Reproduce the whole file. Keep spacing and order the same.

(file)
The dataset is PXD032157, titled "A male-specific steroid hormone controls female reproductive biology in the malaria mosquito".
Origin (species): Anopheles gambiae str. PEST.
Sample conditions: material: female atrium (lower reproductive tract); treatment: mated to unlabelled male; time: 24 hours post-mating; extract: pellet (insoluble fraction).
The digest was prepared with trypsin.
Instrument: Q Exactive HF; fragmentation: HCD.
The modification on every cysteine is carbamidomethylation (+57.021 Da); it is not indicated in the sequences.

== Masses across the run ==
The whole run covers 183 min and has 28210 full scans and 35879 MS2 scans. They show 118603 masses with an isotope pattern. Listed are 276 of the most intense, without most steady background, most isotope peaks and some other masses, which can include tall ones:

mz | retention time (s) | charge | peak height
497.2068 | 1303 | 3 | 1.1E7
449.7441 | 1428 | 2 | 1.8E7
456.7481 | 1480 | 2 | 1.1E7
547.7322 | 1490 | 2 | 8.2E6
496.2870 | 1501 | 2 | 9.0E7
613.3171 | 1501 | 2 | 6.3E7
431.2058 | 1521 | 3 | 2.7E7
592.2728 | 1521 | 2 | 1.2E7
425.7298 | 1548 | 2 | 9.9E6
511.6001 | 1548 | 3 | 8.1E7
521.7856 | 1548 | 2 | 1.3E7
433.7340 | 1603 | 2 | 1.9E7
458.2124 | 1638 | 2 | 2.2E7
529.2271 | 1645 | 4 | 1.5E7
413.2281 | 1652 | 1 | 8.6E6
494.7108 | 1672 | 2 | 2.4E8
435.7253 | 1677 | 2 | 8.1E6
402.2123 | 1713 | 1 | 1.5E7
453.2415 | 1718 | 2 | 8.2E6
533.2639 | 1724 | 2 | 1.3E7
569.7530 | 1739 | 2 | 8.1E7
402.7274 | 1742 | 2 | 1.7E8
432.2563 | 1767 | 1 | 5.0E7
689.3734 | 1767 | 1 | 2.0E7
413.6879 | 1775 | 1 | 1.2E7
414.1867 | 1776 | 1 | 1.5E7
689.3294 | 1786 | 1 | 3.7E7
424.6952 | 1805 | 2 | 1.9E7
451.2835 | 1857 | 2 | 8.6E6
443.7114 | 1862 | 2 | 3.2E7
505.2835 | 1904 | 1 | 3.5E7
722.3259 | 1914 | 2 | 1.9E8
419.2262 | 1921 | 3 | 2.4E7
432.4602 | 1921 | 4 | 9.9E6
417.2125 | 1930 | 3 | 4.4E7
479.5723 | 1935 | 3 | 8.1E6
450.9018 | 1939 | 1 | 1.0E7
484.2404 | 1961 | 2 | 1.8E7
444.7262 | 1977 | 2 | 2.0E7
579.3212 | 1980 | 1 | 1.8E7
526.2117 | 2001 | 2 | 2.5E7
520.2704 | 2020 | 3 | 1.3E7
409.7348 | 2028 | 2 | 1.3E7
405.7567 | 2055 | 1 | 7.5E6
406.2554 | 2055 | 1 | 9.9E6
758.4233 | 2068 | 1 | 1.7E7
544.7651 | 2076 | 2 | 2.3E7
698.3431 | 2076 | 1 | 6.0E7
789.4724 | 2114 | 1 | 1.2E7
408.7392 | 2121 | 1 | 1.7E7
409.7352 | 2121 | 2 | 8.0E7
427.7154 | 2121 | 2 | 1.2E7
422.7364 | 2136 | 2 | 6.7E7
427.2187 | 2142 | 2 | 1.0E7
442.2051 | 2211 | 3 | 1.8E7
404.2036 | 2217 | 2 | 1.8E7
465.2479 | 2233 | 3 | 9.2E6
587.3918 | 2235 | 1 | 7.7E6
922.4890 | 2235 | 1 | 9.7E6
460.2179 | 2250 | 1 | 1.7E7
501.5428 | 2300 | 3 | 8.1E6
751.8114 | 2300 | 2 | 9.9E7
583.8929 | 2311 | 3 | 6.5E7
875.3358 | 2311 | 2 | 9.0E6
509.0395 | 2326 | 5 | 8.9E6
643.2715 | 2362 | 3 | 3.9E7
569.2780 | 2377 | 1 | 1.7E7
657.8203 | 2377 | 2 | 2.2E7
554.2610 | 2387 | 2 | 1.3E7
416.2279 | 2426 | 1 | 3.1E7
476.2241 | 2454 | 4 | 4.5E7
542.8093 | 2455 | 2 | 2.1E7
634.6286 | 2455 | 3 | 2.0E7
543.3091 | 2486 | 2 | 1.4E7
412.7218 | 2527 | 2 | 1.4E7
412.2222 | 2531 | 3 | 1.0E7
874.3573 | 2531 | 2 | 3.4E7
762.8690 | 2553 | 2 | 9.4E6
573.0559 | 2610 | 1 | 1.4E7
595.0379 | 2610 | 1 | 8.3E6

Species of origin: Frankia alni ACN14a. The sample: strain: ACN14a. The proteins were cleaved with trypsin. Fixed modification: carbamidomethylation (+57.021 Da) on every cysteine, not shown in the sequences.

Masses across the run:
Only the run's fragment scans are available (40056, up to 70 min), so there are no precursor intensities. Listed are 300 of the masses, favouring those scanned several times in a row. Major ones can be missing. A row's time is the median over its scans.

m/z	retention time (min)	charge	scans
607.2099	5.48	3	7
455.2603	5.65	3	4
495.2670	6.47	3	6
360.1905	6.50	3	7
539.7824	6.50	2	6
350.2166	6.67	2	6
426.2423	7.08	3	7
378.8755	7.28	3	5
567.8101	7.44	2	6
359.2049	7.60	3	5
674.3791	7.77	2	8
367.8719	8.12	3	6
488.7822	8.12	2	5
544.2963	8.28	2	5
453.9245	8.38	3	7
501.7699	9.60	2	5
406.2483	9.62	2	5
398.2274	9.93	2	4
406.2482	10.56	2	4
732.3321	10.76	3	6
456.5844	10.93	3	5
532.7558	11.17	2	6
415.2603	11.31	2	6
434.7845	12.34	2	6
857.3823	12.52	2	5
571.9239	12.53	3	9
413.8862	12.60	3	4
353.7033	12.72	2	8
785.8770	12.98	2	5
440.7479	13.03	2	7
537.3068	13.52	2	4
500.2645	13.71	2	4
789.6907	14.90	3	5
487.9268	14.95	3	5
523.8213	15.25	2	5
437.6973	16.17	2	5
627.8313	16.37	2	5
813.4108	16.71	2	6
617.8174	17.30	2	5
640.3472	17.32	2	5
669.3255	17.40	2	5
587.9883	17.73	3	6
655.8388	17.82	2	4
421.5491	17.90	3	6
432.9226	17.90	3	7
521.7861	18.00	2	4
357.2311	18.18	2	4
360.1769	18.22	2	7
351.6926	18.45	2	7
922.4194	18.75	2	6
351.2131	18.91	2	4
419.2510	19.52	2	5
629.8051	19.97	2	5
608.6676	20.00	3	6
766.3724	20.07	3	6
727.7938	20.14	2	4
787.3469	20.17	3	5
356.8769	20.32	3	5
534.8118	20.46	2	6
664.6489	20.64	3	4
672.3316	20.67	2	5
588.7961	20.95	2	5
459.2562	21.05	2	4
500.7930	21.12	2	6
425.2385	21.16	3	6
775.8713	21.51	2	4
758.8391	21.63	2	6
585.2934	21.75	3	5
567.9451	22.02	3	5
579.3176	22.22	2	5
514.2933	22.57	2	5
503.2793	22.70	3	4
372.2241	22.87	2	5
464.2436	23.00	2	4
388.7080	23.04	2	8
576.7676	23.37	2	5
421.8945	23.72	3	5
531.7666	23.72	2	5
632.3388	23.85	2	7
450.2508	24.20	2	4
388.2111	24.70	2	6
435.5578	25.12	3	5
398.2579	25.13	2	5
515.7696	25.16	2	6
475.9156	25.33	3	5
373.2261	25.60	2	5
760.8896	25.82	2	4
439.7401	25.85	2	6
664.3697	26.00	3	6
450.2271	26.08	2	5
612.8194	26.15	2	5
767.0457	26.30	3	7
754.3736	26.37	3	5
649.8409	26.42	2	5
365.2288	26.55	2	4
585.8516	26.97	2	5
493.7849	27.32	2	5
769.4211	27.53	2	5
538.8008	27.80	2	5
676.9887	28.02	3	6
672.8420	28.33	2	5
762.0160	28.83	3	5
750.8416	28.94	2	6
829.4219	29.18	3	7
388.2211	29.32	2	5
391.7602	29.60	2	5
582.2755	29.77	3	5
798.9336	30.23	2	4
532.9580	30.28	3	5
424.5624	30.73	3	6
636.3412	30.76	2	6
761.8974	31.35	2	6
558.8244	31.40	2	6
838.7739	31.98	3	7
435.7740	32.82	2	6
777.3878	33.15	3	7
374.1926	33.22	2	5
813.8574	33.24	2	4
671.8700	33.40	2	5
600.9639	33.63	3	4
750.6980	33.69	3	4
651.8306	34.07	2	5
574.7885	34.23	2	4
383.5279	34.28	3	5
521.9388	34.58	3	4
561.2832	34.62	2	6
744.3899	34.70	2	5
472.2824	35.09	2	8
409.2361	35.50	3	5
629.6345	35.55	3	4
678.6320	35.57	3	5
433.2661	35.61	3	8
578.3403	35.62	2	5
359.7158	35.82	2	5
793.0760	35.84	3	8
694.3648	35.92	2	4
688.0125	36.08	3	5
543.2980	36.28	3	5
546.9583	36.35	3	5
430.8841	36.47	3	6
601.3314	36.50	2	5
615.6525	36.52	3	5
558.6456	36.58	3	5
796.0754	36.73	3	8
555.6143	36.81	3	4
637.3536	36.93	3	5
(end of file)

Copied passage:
The dataset is PXD032157, titled "A male-specific steroid hormone controls female reproductive biology in the malaria mosquito".
Origin (species): Anopheles gambiae str. PEST.
Sample conditions: material: female atrium (lower reproductive tract); treatment: mated to unlabelled male; time: 24 hours post-mating; extract: pellet (insoluble fraction).
The digest was prepared with trypsin.
Instrument: Q Exactive HF; fragmentation: HCD.
The modification on every cysteine is carbamidomethylation (+57.021 Da); it is not indicated in the sequences.

== Masses across the run ==
The whole run covers 183 min and has 28210 full scans and 35879 MS2 scans. They show 118603 masses with an isotope pattern. Listed are 276 of the most intense, without most steady background, most isotope peaks and some other masses, which can include tall ones:

mz | retention time (s) | charge | peak height
497.2068 | 1303 | 3 | 1.1E7
449.7441 | 1428 | 2 | 1.8E7
456.7481 | 1480 | 2 | 1.1E7
547.7322 | 1490 | 2 | 8.2E6
496.2870 | 1501 | 2 | 9.0E7
613.3171 | 1501 | 2 | 6.3E7
431.2058 | 1521 | 3 | 2.7E7
592.2728 | 1521 | 2 | 1.2E7
425.7298 | 1548 | 2 | 9.9E6
511.6001 | 1548 | 3 | 8.1E7
521.7856 | 1548 | 2 | 1.3E7
433.7340 | 1603 | 2 | 1.9E7
458.2124 | 1638 | 2 | 2.2E7
529.2271 | 1645 | 4 | 1.5E7
413.2281 | 1652 | 1 | 8.6E6
494.7108 | 1672 | 2 | 2.4E8
435.7253 | 1677 | 2 | 8.1E6
402.2123 | 1713 | 1 | 1.5E7
453.2415 | 1718 | 2 | 8.2E6
533.2639 | 1724 | 2 | 1.3E7
569.7530 | 1739 | 2 | 8.1E7
402.7274 | 1742 | 2 | 1.7E8
432.2563 | 1767 | 1 | 5.0E7
689.3734 | 1767 | 1 | 2.0E7
413.6879 | 1775 | 1 | 1.2E7
414.1867 | 1776 | 1 | 1.5E7
689.3294 | 1786 | 1 | 3.7E7
424.6952 | 1805 | 2 | 1.9E7
451.2835 | 1857 | 2 | 8.6E6
443.7114 | 1862 | 2 | 3.2E7
505.2835 | 1904 | 1 | 3.5E7
722.3259 | 1914 | 2 | 1.9E8
419.2262 | 1921 | 3 | 2.4E7
432.4602 | 1921 | 4 | 9.9E6
417.2125 | 1930 | 3 | 4.4E7
479.5723 | 1935 | 3 | 8.1E6
450.9018 | 1939 | 1 | 1.0E7
484.2404 | 1961 | 2 | 1.8E7
444.7262 | 1977 | 2 | 2.0E7
579.3212 | 1980 | 1 | 1.8E7
526.2117 | 2001 | 2 | 2.5E7
520.2704 | 2020 | 3 | 1.3E7
409.7348 | 2028 | 2 | 1.3E7
405.7567 | 2055 | 1 | 7.5E6
406.2554 | 2055 | 1 | 9.9E6
758.4233 | 2068 | 1 | 1.7E7
544.7651 | 2076 | 2 | 2.3E7
698.3431 | 2076 | 1 | 6.0E7
789.4724 | 2114 | 1 | 1.2E7
408.7392 | 2121 | 1 | 1.7E7
409.7352 | 2121 | 2 | 8.0E7
427.7154 | 2121 | 2 | 1.2E7
422.7364 | 2136 | 2 | 6.7E7
427.2187 | 2142 | 2 | 1.0E7
442.2051 | 2211 | 3 | 1.8E7
404.2036 | 2217 | 2 | 1.8E7
465.2479 | 2233 | 3 | 9.2E6
587.3918 | 2235 | 1 | 7.7E6
922.4890 | 2235 | 1 | 9.7E6
460.2179 | 2250 | 1 | 1.7E7
501.5428 | 2300 | 3 | 8.1E6
751.8114 | 2300 | 2 | 9.9E7
583.8929 | 2311 | 3 | 6.5E7
875.3358 | 2311 | 2 | 9.0E6
509.0395 | 2326 | 5 | 8.9E6
643.2715 | 2362 | 3 | 3.9E7
569.2780 | 2377 | 1 | 1.7E7
657.8203 | 2377 | 2 | 2.2E7
554.2610 | 2387 | 2 | 1.3E7
416.2279 | 2426 | 1 | 3.1E7
476.2241 | 2454 | 4 | 4.5E7
542.8093 | 2455 | 2 | 2.1E7
634.6286 | 2455 | 3 | 2.0E7
543.3091 | 2486 | 2 | 1.4E7
412.7218 | 2527 | 2 | 1.4E7
412.2222 | 2531 | 3 | 1.0E7
874.3573 | 2531 | 2 | 3.4E7
762.8690 | 2553 | 2 | 9.4E6
573.0559 | 2610 | 1 | 1.4E7
595.0379 | 2610 | 1 | 8.3E6

Species of origin: Frankia alni ACN14a. The sample: strain: ACN14a. The proteins were cleaved with trypsin. Fixed modification: carbamidomethylation (+57.021 Da) on every cysteine, not shown in the sequences.

Masses across the run:
Only the run's fragment scans are available (40056, up to 70 min), so there are no precursor intensities. Listed are 300 of the masses, favouring those scanned several times in a row. Major ones can be missing. A row's time is the median over its scans.

m/z	retention time (min)	charge	scans
607.2099	5.48	3	7
455.2603	5.65	3	4
495.2670	6.47	3	6
360.1905	6.50	3	7
539.7824	6.50	2	6
350.2166	6.67	2	6
426.2423	7.08	3	7
378.8755	7.28	3	5
567.8101	7.44	2	6
359.2049	7.60	3	5
674.3791	7.77	2	8
367.8719	8.12	3	6
488.7822	8.12	2	5
544.2963	8.28	2	5
453.9245	8.38	3	7
501.7699	9.60	2	5
406.2483	9.62	2	5
398.2274	9.93	2	4
406.2482	10.56	2	4
732.3321	10.76	3	6
456.5844	10.93	3	5
532.7558	11.17	2	6
415.2603	11.31	2	6
434.7845	12.34	2	6
857.3823	12.52	2	5
571.9239	12.53	3	9
413.8862	12.60	3	4
353.7033	12.72	2	8
785.8770	12.98	2	5
440.7479	13.03	2	7
537.3068	13.52	2	4
500.2645	13.71	2	4
789.6907	14.90	3	5
487.9268	14.95	3	5
523.8213	15.25	2	5
437.6973	16.17	2	5
627.8313	16.37	2	5
813.4108	16.71	2	6
617.8174	17.30	2	5
640.3472	17.32	2	5
669.3255	17.40	2	5
587.9883	17.73	3	6
655.8388	17.82	2	4
421.5491	17.90	3	6
432.9226	17.90	3	7
521.7861	18.00	2	4
357.2311	18.18	2	4
360.1769	18.22	2	7
351.6926	18.45	2	7
922.4194	18.75	2	6
351.2131	18.91	2	4
419.2510	19.52	2	5
629.8051	19.97	2	5
608.6676	20.00	3	6
766.3724	20.07	3	6
727.7938	20.14	2	4
787.3469	20.17	3	5
356.8769	20.32	3	5
534.8118	20.46	2	6
664.6489	20.64	3	4
672.3316	20.67	2	5
588.7961	20.95	2	5
459.2562	21.05	2	4
500.7930	21.12	2	6
425.2385	21.16	3	6
775.8713	21.51	2	4
758.8391	21.63	2	6
585.2934	21.75	3	5
567.9451	22.02	3	5
579.3176	22.22	2	5
514.2933	22.57	2	5
503.2793	22.70	3	4
372.2241	22.87	2	5
464.2436	23.00	2	4
388.7080	23.04	2	8
576.7676	23.37	2	5
421.8945	23.72	3	5
531.7666	23.72	2	5
632.3388	23.85	2	7
450.2508	24.20	2	4
388.2111	24.70	2	6
435.5578	25.12	3	5
398.2579	25.13	2	5
515.7696	25.16	2	6
475.9156	25.33	3	5
373.2261	25.60	2	5
760.8896	25.82	2	4
439.7401	25.85	2	6
664.3697	26.00	3	6
450.2271	26.08	2	5
612.8194	26.15	2	5
767.0457	26.30	3	7
754.3736	26.37	3	5
649.8409	26.42	2	5
365.2288	26.55	2	4
585.8516	26.97	2	5
493.7849	27.32	2	5
769.4211	27.53	2	5
538.8008	27.80	2	5
676.9887	28.02	3	6
672.8420	28.33	2	5
762.0160	28.83	3	5
750.8416	28.94	2	6
829.4219	29.18	3	7
388.2211	29.32	2	5
391.7602	29.60	2	5
582.2755	29.77	3	5
798.9336	30.23	2	4
532.9580	30.28	3	5
424.5624	30.73	3	6
636.3412	30.76	2	6
761.8974	31.35	2	6
558.8244	31.40	2	6
838.7739	31.98	3	7
435.7740	32.82	2	6
777.3878	33.15	3	7
374.1926	33.22	2	5
813.8574	33.24	2	4
671.8700	33.40	2	5
600.9639	33.63	3	4
750.6980	33.69	3	4
651.8306	34.07	2	5
574.7885	34.23	2	4
383.5279	34.28	3	5
521.9388	34.58	3	4
561.2832	34.62	2	6
744.3899	34.70	2	5
472.2824	35.09	2	8
409.2361	35.50	3	5
629.6345	35.55	3	4
678.6320	35.57	3	5
433.2661	35.61	3	8
578.3403	35.62	2	5
359.7158	35.82	2	5
793.0760	35.84	3	8
694.3648	35.92	2	4
688.0125	36.08	3	5
543.2980	36.28	3	5
546.9583	36.35	3	5
430.8841	36.47	3	6
601.3314	36.50	2	5
615.6525	36.52	3	5
558.6456	36.58	3	5
796.0754	36.73	3	8
555.6143	36.81	3	4
637.3536	36.93	3	5